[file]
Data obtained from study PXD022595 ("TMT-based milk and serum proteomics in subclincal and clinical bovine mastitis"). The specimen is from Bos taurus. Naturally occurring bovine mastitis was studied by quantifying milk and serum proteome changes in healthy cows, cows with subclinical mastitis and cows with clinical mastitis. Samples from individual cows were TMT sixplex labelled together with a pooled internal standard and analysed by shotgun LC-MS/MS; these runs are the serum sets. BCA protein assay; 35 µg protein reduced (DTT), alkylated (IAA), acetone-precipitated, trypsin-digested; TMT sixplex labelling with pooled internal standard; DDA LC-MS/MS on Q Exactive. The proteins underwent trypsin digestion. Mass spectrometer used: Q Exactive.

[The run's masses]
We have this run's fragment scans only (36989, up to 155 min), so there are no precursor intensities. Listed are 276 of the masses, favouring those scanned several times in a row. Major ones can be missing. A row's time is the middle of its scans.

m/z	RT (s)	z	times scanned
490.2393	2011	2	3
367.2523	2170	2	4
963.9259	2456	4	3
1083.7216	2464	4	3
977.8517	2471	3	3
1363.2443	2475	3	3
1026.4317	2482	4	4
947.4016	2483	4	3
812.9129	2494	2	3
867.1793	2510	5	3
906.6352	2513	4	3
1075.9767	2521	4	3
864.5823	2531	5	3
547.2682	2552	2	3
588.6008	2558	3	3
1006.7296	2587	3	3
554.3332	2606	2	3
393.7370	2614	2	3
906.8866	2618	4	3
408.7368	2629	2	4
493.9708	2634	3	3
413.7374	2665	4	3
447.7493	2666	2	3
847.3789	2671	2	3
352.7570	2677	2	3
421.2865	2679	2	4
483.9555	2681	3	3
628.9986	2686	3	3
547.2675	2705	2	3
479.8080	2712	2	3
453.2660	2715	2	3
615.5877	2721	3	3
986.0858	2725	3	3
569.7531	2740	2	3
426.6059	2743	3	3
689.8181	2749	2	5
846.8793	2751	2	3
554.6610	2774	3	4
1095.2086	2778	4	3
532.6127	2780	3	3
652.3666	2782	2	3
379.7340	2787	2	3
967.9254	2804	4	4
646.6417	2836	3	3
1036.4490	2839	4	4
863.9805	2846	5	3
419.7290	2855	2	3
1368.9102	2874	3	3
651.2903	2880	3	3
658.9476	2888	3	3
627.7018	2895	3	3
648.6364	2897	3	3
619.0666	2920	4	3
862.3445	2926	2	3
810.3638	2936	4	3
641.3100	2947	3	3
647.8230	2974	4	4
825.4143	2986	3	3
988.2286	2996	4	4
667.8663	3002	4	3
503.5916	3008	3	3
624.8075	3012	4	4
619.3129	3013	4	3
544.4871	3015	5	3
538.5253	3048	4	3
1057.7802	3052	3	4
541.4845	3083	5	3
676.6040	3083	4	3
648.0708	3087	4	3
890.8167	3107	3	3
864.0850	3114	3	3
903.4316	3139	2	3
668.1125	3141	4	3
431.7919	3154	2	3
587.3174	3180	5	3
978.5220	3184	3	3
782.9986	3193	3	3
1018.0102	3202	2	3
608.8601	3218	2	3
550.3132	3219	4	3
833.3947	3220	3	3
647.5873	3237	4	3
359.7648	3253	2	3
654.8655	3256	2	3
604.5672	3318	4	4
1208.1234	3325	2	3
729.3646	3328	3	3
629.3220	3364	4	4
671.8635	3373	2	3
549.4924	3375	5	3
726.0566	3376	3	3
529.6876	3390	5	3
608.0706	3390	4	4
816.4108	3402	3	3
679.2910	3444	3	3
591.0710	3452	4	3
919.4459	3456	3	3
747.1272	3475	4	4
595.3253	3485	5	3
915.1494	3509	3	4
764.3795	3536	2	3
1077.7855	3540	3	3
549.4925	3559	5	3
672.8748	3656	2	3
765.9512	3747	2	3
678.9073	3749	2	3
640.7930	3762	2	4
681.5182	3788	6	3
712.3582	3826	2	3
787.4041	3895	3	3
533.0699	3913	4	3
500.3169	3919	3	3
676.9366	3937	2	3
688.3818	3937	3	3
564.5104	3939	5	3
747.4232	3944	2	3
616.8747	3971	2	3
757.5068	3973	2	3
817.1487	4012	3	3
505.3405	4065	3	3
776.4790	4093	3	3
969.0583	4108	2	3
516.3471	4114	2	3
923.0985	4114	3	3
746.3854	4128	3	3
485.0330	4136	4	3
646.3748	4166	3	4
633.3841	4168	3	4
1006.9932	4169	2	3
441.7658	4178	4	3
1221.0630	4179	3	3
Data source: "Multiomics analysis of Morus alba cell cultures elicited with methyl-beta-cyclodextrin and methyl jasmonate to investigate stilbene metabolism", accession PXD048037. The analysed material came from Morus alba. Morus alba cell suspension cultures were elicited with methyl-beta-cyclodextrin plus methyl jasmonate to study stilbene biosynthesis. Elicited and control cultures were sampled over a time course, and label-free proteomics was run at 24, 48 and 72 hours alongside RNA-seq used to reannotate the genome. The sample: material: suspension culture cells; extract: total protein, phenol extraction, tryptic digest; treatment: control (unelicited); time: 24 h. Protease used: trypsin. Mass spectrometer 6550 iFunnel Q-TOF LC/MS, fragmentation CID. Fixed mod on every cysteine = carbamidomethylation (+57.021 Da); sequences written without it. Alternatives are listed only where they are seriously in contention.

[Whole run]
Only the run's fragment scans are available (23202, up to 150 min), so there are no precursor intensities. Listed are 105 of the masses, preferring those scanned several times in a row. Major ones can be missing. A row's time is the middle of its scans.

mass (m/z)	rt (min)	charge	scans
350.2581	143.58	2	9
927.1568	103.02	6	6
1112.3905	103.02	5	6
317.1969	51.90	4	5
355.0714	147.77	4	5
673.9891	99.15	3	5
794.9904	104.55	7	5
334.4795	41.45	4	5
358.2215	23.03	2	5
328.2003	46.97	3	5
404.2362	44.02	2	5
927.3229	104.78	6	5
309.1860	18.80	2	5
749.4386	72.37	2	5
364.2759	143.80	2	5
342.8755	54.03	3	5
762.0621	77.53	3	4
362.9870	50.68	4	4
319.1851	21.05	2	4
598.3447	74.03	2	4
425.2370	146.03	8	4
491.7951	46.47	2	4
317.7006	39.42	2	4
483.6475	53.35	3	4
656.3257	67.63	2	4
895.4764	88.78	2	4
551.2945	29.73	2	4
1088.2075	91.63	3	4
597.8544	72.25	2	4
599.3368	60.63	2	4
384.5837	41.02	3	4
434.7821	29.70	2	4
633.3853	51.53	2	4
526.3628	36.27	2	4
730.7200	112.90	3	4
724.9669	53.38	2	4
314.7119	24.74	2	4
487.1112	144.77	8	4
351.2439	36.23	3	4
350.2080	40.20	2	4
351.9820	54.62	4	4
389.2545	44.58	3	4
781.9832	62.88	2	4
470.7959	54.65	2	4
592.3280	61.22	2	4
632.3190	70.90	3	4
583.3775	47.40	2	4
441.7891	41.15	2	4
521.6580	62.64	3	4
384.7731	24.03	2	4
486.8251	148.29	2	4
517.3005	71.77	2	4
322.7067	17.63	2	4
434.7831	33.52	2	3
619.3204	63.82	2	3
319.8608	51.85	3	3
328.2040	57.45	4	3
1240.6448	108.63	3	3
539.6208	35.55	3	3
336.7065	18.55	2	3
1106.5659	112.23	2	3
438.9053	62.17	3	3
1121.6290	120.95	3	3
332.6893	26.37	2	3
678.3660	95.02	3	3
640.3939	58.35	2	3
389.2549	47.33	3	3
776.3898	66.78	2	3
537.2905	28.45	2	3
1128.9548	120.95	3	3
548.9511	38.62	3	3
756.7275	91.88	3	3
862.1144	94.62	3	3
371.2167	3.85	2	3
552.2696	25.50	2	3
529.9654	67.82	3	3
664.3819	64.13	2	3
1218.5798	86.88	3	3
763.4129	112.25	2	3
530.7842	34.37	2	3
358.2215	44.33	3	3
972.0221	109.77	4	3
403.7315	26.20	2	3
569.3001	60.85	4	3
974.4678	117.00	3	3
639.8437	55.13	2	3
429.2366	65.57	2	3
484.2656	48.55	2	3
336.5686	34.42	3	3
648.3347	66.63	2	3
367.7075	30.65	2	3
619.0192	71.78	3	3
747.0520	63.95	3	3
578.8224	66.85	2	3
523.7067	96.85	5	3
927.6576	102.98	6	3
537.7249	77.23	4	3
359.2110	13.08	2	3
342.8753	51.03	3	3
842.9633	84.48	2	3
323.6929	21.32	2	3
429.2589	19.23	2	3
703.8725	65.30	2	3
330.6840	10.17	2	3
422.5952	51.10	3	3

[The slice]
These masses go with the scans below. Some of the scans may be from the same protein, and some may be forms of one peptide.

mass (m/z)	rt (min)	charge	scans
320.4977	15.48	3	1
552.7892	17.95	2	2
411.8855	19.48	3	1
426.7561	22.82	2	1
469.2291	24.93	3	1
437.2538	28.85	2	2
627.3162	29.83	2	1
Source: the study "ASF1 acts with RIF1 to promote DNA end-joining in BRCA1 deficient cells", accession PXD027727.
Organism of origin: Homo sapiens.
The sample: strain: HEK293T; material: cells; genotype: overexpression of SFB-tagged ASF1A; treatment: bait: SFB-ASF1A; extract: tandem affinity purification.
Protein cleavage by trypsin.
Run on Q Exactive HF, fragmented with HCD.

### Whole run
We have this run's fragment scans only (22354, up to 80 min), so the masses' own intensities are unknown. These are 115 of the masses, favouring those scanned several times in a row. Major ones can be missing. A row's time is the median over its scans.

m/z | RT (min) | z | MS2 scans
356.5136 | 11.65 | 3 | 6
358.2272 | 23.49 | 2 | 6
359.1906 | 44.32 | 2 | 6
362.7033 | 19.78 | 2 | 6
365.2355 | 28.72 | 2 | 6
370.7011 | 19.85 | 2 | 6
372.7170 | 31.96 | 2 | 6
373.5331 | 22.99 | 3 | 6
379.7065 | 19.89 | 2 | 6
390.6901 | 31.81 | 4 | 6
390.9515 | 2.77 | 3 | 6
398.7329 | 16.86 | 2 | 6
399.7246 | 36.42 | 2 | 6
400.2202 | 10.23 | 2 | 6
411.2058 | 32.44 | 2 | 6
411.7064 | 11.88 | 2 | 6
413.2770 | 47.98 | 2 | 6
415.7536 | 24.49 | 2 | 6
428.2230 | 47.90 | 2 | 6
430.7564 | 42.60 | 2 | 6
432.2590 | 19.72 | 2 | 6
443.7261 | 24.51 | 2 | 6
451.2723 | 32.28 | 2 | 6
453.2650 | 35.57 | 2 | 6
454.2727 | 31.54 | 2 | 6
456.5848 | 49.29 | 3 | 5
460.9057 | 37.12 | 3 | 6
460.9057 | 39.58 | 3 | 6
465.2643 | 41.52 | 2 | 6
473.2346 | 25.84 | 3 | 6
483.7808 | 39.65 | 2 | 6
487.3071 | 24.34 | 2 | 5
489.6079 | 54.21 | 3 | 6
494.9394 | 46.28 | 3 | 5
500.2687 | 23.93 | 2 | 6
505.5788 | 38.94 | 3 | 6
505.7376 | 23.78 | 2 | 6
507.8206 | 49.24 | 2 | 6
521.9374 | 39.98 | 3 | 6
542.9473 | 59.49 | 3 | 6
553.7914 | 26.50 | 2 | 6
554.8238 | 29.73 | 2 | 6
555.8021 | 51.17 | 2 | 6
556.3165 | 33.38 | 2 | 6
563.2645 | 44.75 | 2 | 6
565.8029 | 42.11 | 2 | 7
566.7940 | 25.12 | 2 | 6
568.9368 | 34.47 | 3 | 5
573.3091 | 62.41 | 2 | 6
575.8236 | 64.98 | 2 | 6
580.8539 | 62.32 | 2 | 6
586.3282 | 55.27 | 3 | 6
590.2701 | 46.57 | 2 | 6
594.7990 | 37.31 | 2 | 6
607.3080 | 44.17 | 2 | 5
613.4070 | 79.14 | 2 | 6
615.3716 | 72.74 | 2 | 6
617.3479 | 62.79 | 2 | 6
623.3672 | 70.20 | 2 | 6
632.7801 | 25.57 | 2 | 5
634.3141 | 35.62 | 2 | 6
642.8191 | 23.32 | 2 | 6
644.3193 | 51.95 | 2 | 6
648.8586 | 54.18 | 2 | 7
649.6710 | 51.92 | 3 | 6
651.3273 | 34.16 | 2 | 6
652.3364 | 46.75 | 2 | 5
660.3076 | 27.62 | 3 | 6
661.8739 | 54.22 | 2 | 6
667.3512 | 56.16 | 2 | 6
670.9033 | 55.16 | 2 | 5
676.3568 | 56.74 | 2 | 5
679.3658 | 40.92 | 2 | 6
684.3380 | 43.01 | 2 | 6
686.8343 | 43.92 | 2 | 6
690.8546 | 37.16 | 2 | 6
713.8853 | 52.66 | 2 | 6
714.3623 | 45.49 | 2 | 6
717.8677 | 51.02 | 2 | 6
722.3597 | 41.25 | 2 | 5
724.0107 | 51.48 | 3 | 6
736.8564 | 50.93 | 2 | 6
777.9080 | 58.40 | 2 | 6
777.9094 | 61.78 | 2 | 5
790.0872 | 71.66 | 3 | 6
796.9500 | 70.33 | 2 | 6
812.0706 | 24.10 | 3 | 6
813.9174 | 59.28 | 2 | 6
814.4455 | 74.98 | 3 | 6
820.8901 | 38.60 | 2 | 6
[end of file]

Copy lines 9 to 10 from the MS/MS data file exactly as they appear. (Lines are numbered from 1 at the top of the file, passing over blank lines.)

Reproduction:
977.8517	2471	3	3
1363.2443	2475	3	3